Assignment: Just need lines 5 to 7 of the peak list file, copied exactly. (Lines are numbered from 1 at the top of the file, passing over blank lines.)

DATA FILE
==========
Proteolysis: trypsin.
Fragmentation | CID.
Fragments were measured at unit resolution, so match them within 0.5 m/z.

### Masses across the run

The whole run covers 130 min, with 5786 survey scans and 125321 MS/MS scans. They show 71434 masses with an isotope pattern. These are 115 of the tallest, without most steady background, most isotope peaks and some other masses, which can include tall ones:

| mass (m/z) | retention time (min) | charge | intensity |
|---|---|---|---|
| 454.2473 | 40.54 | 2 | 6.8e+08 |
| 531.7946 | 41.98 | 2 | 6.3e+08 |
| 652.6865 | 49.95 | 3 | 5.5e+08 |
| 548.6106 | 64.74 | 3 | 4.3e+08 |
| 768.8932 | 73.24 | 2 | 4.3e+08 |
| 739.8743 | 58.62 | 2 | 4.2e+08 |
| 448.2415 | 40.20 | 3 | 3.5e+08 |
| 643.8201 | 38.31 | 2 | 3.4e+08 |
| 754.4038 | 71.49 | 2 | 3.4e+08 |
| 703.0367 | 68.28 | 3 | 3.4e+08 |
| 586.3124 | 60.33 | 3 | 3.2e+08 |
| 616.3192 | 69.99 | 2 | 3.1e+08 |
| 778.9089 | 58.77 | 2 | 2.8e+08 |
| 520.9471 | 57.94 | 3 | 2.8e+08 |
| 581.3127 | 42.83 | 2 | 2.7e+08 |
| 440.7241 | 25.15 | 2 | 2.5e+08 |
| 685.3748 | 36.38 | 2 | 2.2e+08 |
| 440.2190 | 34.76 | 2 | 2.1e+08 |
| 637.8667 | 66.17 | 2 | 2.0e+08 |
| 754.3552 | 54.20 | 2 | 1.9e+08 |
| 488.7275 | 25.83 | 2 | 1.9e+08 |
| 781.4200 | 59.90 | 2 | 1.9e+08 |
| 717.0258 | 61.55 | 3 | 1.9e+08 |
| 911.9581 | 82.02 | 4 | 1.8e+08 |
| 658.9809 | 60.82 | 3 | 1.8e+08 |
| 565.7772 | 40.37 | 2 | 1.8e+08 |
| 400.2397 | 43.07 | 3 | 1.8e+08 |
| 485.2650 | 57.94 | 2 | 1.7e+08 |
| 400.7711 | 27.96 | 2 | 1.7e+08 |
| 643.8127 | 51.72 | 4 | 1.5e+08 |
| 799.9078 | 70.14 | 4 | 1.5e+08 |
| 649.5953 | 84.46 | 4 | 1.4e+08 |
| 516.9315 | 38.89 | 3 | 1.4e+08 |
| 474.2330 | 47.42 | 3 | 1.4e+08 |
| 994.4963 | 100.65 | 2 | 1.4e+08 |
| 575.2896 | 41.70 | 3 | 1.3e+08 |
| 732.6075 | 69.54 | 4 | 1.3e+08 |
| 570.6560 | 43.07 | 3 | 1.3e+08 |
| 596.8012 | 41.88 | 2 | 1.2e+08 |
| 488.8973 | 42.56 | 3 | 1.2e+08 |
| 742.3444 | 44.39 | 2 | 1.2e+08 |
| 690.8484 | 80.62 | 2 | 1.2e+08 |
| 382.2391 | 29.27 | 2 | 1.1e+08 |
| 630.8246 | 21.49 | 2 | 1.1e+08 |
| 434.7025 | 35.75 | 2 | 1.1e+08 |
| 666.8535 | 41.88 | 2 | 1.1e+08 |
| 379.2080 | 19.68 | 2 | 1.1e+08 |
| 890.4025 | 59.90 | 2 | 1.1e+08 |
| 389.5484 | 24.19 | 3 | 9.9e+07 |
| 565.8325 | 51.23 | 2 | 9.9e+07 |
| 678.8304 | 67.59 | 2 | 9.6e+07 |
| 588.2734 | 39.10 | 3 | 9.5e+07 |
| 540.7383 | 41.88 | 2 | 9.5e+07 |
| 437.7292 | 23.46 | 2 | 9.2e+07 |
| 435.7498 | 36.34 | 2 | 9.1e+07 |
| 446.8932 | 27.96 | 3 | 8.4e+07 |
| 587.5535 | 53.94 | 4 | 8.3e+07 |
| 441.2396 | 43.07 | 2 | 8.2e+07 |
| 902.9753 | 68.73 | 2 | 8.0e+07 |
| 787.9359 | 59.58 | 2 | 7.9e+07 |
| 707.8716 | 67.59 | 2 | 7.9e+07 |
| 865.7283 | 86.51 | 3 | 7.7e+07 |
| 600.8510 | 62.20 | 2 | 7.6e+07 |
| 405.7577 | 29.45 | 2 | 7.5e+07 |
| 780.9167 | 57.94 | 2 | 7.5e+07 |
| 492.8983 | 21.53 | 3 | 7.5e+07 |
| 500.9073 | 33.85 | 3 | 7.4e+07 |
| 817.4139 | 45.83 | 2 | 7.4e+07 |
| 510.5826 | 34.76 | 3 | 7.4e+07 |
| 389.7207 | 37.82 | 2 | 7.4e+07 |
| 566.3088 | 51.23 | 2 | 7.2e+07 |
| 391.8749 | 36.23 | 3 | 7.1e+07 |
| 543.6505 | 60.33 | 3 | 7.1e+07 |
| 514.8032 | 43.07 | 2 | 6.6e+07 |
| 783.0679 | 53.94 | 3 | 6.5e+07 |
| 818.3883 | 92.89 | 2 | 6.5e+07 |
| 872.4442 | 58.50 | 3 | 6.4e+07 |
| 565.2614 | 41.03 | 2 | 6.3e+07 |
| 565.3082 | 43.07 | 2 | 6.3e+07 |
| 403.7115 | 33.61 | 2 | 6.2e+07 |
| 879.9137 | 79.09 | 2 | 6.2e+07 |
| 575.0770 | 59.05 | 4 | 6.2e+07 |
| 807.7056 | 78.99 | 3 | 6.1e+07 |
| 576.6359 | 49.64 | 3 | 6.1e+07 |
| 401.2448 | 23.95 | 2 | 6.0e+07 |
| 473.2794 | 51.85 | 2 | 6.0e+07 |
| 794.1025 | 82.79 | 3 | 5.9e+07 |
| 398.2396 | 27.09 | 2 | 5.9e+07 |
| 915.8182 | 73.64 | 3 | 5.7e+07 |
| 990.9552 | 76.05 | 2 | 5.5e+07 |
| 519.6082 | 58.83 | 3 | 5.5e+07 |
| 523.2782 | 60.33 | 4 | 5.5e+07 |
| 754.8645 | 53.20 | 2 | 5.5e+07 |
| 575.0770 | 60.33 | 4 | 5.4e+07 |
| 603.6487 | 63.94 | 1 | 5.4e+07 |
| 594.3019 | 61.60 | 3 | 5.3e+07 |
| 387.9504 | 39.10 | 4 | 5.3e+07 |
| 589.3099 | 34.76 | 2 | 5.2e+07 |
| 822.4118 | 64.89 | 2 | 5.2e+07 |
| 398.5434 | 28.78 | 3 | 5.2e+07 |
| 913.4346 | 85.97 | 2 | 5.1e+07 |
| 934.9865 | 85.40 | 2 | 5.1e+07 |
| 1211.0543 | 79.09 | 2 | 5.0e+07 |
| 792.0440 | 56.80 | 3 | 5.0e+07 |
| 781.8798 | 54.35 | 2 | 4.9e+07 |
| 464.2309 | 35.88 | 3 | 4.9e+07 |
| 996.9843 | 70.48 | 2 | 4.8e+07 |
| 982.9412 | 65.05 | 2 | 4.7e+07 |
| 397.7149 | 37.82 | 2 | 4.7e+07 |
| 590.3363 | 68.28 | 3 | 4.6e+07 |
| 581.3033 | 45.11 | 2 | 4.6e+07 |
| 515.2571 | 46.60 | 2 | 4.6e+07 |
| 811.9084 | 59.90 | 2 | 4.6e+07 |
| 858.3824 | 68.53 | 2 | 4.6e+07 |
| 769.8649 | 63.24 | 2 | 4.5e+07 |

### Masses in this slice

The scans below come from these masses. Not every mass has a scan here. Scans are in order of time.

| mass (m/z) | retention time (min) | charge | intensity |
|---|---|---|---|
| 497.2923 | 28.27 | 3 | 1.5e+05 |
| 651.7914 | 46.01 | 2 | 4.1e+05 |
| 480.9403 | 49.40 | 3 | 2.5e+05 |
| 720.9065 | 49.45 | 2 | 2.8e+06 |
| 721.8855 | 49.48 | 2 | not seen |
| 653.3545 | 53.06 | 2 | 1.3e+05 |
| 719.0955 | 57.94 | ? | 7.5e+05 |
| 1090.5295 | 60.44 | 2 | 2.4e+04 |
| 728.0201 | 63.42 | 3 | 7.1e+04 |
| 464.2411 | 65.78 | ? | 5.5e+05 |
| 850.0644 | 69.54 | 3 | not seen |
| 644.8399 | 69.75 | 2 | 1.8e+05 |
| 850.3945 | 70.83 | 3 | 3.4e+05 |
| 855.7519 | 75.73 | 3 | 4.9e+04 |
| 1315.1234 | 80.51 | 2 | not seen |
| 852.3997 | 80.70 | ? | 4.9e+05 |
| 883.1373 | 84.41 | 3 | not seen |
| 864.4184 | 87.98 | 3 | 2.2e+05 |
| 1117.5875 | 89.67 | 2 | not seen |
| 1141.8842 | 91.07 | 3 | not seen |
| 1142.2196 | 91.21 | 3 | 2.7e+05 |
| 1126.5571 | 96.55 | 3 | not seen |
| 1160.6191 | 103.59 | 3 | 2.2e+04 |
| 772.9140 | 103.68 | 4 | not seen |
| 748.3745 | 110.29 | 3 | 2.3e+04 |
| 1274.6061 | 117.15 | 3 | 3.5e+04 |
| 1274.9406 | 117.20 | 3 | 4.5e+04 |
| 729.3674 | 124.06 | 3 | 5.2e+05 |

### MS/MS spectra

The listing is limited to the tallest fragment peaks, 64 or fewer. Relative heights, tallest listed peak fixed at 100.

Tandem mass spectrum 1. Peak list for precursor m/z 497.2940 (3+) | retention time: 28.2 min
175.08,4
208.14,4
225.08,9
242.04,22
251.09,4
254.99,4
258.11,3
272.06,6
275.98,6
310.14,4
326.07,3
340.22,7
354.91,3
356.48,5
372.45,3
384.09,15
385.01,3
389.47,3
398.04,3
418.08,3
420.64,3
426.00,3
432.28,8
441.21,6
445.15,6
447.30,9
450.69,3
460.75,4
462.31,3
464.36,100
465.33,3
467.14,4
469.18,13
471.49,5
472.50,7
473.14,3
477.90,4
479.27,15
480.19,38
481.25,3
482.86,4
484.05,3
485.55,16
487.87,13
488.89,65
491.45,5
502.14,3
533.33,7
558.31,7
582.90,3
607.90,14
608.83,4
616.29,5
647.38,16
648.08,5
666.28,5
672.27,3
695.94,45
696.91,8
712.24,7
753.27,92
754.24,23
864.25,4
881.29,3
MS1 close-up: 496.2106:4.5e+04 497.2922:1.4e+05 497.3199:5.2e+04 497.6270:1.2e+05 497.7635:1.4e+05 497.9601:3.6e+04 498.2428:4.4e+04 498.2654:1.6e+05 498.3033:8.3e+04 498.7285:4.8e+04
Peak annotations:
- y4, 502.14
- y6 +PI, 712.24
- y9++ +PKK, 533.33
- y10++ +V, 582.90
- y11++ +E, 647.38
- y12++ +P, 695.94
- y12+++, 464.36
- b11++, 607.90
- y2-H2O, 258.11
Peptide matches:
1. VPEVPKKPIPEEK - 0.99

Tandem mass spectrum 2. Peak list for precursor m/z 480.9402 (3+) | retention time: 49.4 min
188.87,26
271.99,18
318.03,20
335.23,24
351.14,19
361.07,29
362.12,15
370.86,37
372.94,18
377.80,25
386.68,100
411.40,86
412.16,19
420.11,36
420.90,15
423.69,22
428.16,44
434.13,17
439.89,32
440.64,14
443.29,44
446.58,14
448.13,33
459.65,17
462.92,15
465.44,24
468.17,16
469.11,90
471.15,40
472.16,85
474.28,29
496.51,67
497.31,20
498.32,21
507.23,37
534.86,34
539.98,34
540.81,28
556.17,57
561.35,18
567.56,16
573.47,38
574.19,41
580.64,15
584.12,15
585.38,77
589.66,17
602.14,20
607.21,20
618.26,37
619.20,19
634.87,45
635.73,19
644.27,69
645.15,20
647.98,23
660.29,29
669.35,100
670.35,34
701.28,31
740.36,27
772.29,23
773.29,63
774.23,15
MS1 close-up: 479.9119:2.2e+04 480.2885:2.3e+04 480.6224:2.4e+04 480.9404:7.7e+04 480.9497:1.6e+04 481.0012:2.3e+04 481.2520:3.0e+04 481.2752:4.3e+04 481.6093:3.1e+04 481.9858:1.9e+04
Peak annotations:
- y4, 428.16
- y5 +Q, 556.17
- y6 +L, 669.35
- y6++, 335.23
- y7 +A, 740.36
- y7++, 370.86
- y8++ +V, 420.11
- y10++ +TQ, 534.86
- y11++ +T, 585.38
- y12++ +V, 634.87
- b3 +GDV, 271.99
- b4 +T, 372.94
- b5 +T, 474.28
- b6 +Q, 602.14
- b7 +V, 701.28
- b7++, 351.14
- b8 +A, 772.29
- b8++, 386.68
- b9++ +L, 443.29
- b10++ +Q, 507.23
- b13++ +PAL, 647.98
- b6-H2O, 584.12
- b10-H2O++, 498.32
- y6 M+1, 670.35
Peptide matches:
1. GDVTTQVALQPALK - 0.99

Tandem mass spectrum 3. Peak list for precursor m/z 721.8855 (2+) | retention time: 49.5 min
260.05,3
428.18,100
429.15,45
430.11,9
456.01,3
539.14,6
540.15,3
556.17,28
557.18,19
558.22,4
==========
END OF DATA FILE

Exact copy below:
The whole run covers 130 min, with 5786 survey scans and 125321 MS/MS scans. They show 71434 masses with an isotope pattern. These are 115 of the tallest, without most steady background, most isotope peaks and some other masses, which can include tall ones:

| mass (m/z) | retention time (min) | charge | intensity |
|---|---|---|---|